The U.S. Federal Reserve (Fed) cut interest rates by 25 basis points Wednesday to a range between 1.75% and 2%, as widely expected by markets. However, the Fed’s economic projections showed that the median Federal Open Market Committee (FOMC) member does not expect to cut rates again this year, marking potential disagreement among FOMC members and with markets; the bond market is currently pricing an additional rate cut this year and some FOMC members have expressed interest in future cuts.
The Fed made little change to its expectations for growth and inflation in this week’s meeting, and it made only moderate adjustments to accommodate the short-dated funding squeeze that has dogged the front end of the market this week. Wording in the press conference and statement following the meeting was consistent with views expressed in the last meeting; the Fed seems to favor keeping its options open without being locked into a single policy path.
Wednesday’s announcement appeared to disappoint financial markets. Many market participants had expected an additional rate cut to be implied by the Fed’s quarterly interest rate projections – the so-called dot plot. Investors may have also expected more dramatic measures to combat the recent funding squeeze. This disappointment will likely cause the Treasury yield curve to bear flatten in the short term, as short-term rates rise faster than long-term rates. We believe the Fed move is positive for the US dollar and negative for risk assets since the Fed may not ultimately ease financial conditions by as much as the market was expecting.
Funding market strained
Short-term funding markets have been under stress this week, resulting in sharply higher short-term funding rates, just as the Fed was seeking to lower short-term rates. A culmination of several events resulted in a surge in overnight repurchase (repo) rates on Tuesday that surprised investors and policy makers. The main catalysts for this dynamic were the coincidence of quarterly corporate tax day, high Treasury note coupon settlements and an abundant supply of Treasury bill issuance. In addition, a scarcity of bank reserves has been a contributor to upward pressure on overnight rates; reserves are currently concentrated among a few large banks despite a heightened demand for reserves within the banking sector to satisfy intraday liquidity requirements.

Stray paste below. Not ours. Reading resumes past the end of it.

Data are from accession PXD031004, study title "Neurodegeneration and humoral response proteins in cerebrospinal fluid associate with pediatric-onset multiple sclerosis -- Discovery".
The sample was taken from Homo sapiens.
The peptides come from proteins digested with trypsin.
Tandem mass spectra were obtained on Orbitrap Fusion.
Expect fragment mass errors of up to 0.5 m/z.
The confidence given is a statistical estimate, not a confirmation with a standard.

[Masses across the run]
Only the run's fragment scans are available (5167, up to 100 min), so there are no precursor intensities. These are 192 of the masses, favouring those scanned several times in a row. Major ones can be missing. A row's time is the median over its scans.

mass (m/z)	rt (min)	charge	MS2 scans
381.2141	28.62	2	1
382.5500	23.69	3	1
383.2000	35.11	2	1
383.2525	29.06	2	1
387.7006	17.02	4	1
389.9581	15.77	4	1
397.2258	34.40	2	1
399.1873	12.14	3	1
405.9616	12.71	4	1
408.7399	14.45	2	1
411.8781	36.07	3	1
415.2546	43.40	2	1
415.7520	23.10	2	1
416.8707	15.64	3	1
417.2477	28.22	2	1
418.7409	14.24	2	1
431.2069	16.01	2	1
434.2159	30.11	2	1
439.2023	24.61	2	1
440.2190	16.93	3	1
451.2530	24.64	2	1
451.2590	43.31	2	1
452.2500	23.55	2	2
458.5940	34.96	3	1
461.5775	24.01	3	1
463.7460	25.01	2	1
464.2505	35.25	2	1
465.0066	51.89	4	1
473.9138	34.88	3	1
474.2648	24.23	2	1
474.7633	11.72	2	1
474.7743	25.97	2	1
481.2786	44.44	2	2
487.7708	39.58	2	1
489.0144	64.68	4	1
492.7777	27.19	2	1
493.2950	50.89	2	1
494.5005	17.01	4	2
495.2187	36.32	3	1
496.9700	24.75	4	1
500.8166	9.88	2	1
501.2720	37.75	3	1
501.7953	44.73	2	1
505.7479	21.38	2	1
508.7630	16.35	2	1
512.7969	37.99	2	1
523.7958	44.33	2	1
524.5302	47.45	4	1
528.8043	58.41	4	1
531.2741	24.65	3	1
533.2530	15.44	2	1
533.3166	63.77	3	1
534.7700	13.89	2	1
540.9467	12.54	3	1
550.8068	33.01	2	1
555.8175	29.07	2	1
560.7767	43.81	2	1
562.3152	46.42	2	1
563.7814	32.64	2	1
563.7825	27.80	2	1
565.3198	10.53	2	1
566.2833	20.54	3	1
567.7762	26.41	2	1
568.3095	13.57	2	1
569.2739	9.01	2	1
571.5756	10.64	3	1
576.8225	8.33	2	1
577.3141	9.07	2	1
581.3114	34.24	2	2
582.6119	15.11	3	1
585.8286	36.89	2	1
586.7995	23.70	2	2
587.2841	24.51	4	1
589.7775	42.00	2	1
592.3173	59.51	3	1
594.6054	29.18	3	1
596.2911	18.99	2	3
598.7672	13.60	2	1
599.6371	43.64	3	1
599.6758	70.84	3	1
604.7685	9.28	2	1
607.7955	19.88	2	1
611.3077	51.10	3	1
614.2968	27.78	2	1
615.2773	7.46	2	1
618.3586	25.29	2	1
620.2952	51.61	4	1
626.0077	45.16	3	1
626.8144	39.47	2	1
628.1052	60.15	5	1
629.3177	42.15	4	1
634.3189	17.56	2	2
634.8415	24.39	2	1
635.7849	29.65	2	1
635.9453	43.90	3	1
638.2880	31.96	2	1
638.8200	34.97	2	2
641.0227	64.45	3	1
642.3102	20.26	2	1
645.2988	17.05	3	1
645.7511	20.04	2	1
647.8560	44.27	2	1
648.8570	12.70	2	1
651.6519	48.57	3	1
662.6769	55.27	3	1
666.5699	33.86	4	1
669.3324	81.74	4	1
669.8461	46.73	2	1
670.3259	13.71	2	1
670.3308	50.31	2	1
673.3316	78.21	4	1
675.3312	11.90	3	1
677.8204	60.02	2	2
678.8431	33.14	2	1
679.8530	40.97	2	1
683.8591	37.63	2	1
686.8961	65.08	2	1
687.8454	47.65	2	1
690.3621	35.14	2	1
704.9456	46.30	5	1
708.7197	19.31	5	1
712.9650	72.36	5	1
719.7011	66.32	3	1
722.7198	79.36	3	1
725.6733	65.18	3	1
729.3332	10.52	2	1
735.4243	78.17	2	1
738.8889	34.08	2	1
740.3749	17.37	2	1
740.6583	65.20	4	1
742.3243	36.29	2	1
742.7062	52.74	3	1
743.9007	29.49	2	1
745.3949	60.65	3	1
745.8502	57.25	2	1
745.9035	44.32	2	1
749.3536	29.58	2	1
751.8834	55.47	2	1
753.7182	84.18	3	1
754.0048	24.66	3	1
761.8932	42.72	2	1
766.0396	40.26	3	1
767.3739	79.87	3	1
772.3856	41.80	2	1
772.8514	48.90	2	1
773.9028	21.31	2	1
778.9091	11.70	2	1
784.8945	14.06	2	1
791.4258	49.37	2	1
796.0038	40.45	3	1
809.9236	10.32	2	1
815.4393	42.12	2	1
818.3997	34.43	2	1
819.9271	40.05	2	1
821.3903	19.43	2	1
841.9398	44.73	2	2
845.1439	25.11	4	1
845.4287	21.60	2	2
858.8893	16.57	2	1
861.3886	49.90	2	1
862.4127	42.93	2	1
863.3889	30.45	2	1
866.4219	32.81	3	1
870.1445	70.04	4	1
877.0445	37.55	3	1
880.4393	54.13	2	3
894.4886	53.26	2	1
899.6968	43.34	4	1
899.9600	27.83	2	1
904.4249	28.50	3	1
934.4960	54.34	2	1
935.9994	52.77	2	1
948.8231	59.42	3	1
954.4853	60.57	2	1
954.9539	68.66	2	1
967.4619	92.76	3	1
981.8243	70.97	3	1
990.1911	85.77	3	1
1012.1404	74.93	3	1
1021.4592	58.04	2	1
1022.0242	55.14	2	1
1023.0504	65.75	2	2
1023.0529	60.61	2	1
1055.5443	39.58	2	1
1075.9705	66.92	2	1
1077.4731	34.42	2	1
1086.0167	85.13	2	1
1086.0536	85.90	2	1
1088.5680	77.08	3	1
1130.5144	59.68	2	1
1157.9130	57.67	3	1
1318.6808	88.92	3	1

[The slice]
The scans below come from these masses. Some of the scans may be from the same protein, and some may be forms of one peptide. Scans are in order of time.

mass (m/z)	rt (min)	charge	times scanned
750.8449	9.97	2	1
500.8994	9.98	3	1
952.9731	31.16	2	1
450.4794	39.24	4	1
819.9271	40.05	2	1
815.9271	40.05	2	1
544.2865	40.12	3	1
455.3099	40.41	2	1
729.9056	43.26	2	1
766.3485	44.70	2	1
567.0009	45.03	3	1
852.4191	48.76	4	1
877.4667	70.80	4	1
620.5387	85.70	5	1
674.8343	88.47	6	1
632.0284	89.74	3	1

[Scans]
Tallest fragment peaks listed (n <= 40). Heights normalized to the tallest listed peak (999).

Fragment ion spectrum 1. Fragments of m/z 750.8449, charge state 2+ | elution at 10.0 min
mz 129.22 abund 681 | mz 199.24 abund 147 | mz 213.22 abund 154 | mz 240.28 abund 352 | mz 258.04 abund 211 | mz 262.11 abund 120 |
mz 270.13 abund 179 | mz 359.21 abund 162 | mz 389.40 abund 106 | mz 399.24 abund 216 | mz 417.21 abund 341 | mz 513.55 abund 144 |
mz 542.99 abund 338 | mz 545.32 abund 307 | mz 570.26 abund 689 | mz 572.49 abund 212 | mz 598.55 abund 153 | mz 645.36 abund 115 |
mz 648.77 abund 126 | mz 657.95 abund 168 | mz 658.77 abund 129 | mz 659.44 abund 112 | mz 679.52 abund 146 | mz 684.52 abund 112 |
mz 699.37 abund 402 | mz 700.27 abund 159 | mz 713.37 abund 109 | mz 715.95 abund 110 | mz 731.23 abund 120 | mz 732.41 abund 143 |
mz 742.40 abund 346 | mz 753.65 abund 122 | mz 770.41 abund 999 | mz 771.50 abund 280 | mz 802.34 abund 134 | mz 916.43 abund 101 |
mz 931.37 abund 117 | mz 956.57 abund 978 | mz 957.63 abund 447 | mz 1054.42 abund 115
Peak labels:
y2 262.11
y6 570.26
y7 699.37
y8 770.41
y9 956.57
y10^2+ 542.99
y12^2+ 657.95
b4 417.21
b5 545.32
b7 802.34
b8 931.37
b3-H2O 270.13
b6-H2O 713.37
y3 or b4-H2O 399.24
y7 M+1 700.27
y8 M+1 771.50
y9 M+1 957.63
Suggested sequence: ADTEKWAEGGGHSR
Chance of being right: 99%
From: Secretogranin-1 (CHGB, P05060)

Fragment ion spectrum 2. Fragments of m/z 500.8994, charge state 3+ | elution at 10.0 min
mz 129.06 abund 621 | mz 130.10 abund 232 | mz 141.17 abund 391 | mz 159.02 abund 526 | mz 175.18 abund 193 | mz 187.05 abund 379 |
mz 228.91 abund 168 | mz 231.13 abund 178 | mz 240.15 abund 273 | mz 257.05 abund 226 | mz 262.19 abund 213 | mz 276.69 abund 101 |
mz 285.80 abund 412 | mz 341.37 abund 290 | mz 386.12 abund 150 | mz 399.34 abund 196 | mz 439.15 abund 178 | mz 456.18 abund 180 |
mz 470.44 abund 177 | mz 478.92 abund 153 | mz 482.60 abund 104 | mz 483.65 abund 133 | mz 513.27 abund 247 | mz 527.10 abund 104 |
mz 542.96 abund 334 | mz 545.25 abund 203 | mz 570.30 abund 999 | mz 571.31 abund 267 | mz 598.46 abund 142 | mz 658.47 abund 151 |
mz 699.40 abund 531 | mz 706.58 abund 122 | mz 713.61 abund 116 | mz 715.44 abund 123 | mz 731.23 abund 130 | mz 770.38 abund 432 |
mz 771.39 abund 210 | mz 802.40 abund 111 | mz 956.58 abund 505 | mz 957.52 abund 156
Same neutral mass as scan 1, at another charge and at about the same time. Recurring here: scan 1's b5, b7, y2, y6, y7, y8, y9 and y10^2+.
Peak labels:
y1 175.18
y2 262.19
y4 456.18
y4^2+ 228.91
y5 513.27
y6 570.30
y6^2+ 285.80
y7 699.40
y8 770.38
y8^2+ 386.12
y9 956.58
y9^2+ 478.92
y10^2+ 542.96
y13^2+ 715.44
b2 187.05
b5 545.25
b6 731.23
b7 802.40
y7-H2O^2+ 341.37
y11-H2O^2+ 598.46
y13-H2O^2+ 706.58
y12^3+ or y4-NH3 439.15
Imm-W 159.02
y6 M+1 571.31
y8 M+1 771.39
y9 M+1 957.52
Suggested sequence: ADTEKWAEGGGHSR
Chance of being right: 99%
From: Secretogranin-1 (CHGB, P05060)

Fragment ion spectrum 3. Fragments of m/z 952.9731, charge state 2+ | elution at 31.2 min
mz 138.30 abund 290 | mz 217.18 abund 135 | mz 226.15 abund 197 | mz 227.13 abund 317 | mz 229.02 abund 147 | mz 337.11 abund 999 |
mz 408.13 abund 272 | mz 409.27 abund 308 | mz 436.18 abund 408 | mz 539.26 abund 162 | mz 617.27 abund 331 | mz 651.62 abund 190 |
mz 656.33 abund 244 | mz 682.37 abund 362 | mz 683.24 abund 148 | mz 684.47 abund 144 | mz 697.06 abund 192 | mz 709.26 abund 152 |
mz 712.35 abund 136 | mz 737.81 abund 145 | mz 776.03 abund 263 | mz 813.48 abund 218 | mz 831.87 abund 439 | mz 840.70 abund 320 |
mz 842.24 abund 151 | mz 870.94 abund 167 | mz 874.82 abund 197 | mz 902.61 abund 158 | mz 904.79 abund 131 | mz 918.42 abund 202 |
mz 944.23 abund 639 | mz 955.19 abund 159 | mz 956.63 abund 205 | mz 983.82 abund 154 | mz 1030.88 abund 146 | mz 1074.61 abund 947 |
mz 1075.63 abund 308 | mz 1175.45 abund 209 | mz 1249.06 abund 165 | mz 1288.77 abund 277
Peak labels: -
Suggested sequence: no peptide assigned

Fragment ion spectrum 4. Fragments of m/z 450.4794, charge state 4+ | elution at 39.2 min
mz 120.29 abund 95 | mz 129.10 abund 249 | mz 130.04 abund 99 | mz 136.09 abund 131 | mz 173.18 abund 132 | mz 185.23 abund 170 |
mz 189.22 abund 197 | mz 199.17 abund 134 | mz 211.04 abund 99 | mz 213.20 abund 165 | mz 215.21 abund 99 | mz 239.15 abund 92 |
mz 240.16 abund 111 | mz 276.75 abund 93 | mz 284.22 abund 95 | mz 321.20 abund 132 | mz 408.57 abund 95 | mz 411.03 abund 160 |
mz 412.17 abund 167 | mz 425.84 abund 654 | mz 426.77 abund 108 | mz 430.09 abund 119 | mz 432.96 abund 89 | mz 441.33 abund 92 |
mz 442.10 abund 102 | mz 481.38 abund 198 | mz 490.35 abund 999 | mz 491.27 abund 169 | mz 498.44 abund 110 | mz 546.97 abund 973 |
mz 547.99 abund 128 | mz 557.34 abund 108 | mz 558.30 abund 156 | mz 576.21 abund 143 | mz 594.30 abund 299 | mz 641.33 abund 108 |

To help alleviate the resulting strain on liquidity, the Fed conducted overnight repo operations with a maximum capacity of US $75 billion on Tuesday and Wednesday to help stabilize overnight funding rate pressures. Funding rates subsequently decreased from a high of 8% on Tuesday to 2.50%. On Wednesday, 4.75% marked the highest level that day and the Fed repo operation quickly stabilized overnight rates to 2.45%.1 We expect the Fed to continue to conduct these temporary repo operations to gain control of funding rates until a longer-term solution is implemented. A longer-term solution could include a standing repo facility available on a daily basis to help contain funding rates within the upper and lower bound of the federal funds rate target. Another, more likely solution, in our view, would be for the Fed to strongly consider resuming its efforts to expand its balance sheet by purchasing Treasuries in the open market to help reduce excess collateral in the system. Notably, Chairman Jay Powell emphasized Wednesday that the recent funding dislocation has limited bearing on the longer-term macroeconomic outlook or monetary policy, and believes that the Fed will be able to adequately manage funding pressures going forward with the open market tools it has available.